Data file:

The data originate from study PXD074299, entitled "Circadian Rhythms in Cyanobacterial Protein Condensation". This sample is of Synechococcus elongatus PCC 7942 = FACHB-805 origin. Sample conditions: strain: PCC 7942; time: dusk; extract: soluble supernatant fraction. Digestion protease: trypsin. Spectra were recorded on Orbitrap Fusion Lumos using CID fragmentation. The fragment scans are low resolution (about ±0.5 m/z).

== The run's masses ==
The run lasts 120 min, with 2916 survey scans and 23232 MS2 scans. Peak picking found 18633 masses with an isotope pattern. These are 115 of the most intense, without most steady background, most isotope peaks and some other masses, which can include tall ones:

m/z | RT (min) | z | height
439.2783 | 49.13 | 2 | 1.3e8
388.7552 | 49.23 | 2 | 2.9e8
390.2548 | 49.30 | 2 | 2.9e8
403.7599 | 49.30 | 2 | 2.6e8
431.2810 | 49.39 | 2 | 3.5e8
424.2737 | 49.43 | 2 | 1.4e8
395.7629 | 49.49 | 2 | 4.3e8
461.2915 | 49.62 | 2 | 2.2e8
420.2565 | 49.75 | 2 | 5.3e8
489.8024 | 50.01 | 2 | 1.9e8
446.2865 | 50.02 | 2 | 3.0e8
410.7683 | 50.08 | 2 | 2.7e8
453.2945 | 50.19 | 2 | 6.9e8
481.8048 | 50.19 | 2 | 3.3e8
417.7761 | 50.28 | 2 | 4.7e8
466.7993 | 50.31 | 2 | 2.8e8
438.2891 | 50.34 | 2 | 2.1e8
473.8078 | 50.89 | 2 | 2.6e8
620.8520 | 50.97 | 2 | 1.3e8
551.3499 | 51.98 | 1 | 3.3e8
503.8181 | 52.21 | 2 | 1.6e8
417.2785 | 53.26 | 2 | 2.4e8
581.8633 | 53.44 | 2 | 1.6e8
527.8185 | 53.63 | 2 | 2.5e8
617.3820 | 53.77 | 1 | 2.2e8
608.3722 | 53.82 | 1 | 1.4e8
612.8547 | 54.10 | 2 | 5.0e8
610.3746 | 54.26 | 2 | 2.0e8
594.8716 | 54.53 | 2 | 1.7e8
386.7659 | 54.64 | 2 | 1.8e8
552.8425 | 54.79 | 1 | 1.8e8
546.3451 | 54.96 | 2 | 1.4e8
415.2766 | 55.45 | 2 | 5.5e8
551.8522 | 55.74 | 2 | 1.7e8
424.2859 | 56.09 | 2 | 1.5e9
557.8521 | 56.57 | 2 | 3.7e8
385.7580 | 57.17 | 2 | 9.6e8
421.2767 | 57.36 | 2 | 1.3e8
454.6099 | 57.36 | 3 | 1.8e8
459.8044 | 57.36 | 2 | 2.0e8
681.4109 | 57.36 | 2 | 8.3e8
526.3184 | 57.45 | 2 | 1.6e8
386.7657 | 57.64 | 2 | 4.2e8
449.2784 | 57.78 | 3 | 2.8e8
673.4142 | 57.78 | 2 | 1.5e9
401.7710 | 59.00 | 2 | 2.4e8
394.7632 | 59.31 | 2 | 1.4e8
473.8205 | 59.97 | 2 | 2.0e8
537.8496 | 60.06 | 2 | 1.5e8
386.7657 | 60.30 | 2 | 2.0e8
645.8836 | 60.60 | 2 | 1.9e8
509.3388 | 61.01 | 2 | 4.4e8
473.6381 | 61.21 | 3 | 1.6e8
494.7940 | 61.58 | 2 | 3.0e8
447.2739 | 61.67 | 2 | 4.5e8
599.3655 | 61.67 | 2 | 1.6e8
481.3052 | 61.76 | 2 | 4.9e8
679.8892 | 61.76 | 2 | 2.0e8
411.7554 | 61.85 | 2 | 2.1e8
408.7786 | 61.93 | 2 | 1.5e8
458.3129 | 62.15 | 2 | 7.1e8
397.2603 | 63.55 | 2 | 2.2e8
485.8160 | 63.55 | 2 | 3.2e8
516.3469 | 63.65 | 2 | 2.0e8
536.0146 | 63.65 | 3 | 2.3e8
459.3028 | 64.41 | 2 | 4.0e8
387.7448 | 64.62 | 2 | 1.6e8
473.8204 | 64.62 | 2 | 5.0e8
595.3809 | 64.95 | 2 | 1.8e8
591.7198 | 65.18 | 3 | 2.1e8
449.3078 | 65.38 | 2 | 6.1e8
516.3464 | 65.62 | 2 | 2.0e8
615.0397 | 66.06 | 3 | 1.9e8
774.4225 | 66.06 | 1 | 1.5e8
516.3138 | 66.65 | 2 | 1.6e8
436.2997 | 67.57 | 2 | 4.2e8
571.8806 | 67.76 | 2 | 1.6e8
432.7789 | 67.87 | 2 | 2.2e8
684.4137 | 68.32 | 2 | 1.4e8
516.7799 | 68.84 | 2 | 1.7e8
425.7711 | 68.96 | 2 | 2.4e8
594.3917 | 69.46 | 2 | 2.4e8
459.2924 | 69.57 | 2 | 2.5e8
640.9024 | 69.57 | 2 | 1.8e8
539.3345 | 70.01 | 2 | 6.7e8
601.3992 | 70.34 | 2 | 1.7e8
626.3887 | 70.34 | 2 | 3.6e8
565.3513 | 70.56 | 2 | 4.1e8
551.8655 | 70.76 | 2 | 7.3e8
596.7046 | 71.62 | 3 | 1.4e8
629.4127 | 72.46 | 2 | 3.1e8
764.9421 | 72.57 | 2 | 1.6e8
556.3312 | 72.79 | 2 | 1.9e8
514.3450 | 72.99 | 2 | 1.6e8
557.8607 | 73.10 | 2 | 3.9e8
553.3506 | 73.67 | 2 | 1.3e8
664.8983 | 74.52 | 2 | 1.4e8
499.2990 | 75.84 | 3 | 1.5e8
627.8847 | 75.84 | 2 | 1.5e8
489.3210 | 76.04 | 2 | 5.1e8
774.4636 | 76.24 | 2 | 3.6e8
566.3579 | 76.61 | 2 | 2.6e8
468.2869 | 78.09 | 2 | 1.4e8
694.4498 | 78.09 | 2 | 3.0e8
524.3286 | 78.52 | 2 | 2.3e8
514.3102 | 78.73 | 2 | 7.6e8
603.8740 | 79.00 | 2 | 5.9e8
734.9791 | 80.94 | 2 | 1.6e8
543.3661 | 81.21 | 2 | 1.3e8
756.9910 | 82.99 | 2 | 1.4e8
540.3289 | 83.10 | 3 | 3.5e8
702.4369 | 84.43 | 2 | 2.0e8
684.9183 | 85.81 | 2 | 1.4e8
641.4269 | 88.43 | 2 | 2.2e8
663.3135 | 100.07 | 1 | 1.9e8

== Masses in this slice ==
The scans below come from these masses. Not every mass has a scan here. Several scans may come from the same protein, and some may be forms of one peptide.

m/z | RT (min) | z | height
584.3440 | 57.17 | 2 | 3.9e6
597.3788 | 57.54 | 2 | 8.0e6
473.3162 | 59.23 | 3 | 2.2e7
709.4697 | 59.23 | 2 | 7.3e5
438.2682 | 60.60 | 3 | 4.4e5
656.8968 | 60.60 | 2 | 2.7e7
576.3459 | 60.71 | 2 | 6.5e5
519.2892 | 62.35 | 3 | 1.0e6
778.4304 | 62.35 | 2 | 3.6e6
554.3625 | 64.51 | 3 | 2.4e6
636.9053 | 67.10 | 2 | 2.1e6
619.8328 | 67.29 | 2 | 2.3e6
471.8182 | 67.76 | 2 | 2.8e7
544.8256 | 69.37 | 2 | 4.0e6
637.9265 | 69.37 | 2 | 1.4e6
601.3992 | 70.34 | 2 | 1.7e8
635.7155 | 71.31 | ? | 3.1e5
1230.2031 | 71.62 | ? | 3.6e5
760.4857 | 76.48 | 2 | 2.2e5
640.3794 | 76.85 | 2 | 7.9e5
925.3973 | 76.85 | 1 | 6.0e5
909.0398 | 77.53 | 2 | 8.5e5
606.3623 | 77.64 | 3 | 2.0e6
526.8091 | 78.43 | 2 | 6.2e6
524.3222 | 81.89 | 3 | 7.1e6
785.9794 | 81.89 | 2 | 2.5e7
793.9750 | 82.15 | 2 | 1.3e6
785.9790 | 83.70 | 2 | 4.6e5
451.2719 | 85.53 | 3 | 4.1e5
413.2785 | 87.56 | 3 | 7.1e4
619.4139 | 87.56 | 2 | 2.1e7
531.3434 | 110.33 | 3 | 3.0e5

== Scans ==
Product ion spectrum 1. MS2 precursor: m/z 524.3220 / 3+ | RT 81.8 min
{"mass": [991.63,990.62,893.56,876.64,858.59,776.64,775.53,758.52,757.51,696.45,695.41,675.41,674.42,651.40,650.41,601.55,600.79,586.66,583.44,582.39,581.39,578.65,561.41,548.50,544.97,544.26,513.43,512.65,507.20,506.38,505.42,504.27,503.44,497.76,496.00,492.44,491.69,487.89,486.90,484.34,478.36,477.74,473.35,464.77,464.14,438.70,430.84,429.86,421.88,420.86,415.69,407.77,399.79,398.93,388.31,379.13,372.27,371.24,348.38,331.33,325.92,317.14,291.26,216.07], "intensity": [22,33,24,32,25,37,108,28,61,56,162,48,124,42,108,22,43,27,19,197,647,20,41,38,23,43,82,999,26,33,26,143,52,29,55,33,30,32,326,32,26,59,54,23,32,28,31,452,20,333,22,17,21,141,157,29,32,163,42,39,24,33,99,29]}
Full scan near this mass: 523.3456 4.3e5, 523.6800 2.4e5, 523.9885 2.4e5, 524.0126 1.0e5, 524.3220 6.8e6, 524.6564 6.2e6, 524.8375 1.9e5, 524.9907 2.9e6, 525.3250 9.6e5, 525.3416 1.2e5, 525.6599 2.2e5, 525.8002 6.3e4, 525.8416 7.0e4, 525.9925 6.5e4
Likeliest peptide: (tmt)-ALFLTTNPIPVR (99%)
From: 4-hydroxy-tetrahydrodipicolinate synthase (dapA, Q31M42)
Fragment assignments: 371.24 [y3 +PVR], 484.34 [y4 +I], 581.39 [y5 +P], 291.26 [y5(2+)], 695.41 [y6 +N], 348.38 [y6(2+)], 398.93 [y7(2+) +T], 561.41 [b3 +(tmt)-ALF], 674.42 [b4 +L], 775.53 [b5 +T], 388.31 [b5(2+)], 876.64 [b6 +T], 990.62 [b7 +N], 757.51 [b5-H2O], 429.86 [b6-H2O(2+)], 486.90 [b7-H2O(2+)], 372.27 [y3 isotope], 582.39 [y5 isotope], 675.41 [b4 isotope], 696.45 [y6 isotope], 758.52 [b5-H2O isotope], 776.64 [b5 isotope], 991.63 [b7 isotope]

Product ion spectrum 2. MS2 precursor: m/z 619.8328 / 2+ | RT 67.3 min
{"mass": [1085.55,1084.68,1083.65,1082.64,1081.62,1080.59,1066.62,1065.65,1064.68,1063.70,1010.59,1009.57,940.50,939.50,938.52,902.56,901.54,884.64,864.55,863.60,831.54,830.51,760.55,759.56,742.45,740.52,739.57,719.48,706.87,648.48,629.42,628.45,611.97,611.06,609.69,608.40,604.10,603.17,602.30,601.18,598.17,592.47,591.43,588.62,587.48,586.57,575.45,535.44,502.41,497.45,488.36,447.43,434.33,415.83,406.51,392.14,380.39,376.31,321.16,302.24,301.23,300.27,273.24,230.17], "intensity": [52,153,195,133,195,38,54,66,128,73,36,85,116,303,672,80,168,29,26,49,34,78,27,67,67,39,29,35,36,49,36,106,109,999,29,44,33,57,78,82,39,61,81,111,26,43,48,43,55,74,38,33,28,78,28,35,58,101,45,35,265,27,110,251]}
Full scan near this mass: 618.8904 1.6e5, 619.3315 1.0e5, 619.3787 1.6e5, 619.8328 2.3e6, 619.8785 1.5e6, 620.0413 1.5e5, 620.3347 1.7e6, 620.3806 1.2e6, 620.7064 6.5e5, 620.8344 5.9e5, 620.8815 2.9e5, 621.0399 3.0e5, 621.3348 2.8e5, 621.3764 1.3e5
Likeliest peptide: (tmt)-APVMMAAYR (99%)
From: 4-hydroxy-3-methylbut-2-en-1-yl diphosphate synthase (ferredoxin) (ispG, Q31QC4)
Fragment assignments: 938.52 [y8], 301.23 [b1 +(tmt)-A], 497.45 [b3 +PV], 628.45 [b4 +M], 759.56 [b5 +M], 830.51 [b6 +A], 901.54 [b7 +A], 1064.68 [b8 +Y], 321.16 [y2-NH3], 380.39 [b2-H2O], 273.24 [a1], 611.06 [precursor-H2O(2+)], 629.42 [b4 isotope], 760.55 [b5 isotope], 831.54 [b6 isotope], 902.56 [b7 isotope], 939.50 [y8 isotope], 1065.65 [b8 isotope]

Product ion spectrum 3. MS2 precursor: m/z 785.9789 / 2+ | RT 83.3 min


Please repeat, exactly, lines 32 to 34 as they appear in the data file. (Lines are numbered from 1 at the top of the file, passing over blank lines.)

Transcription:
610.3746 | 54.26 | 2 | 2.0e8
594.8716 | 54.53 | 2 | 1.7e8
386.7659 | 54.64 | 2 | 1.8e8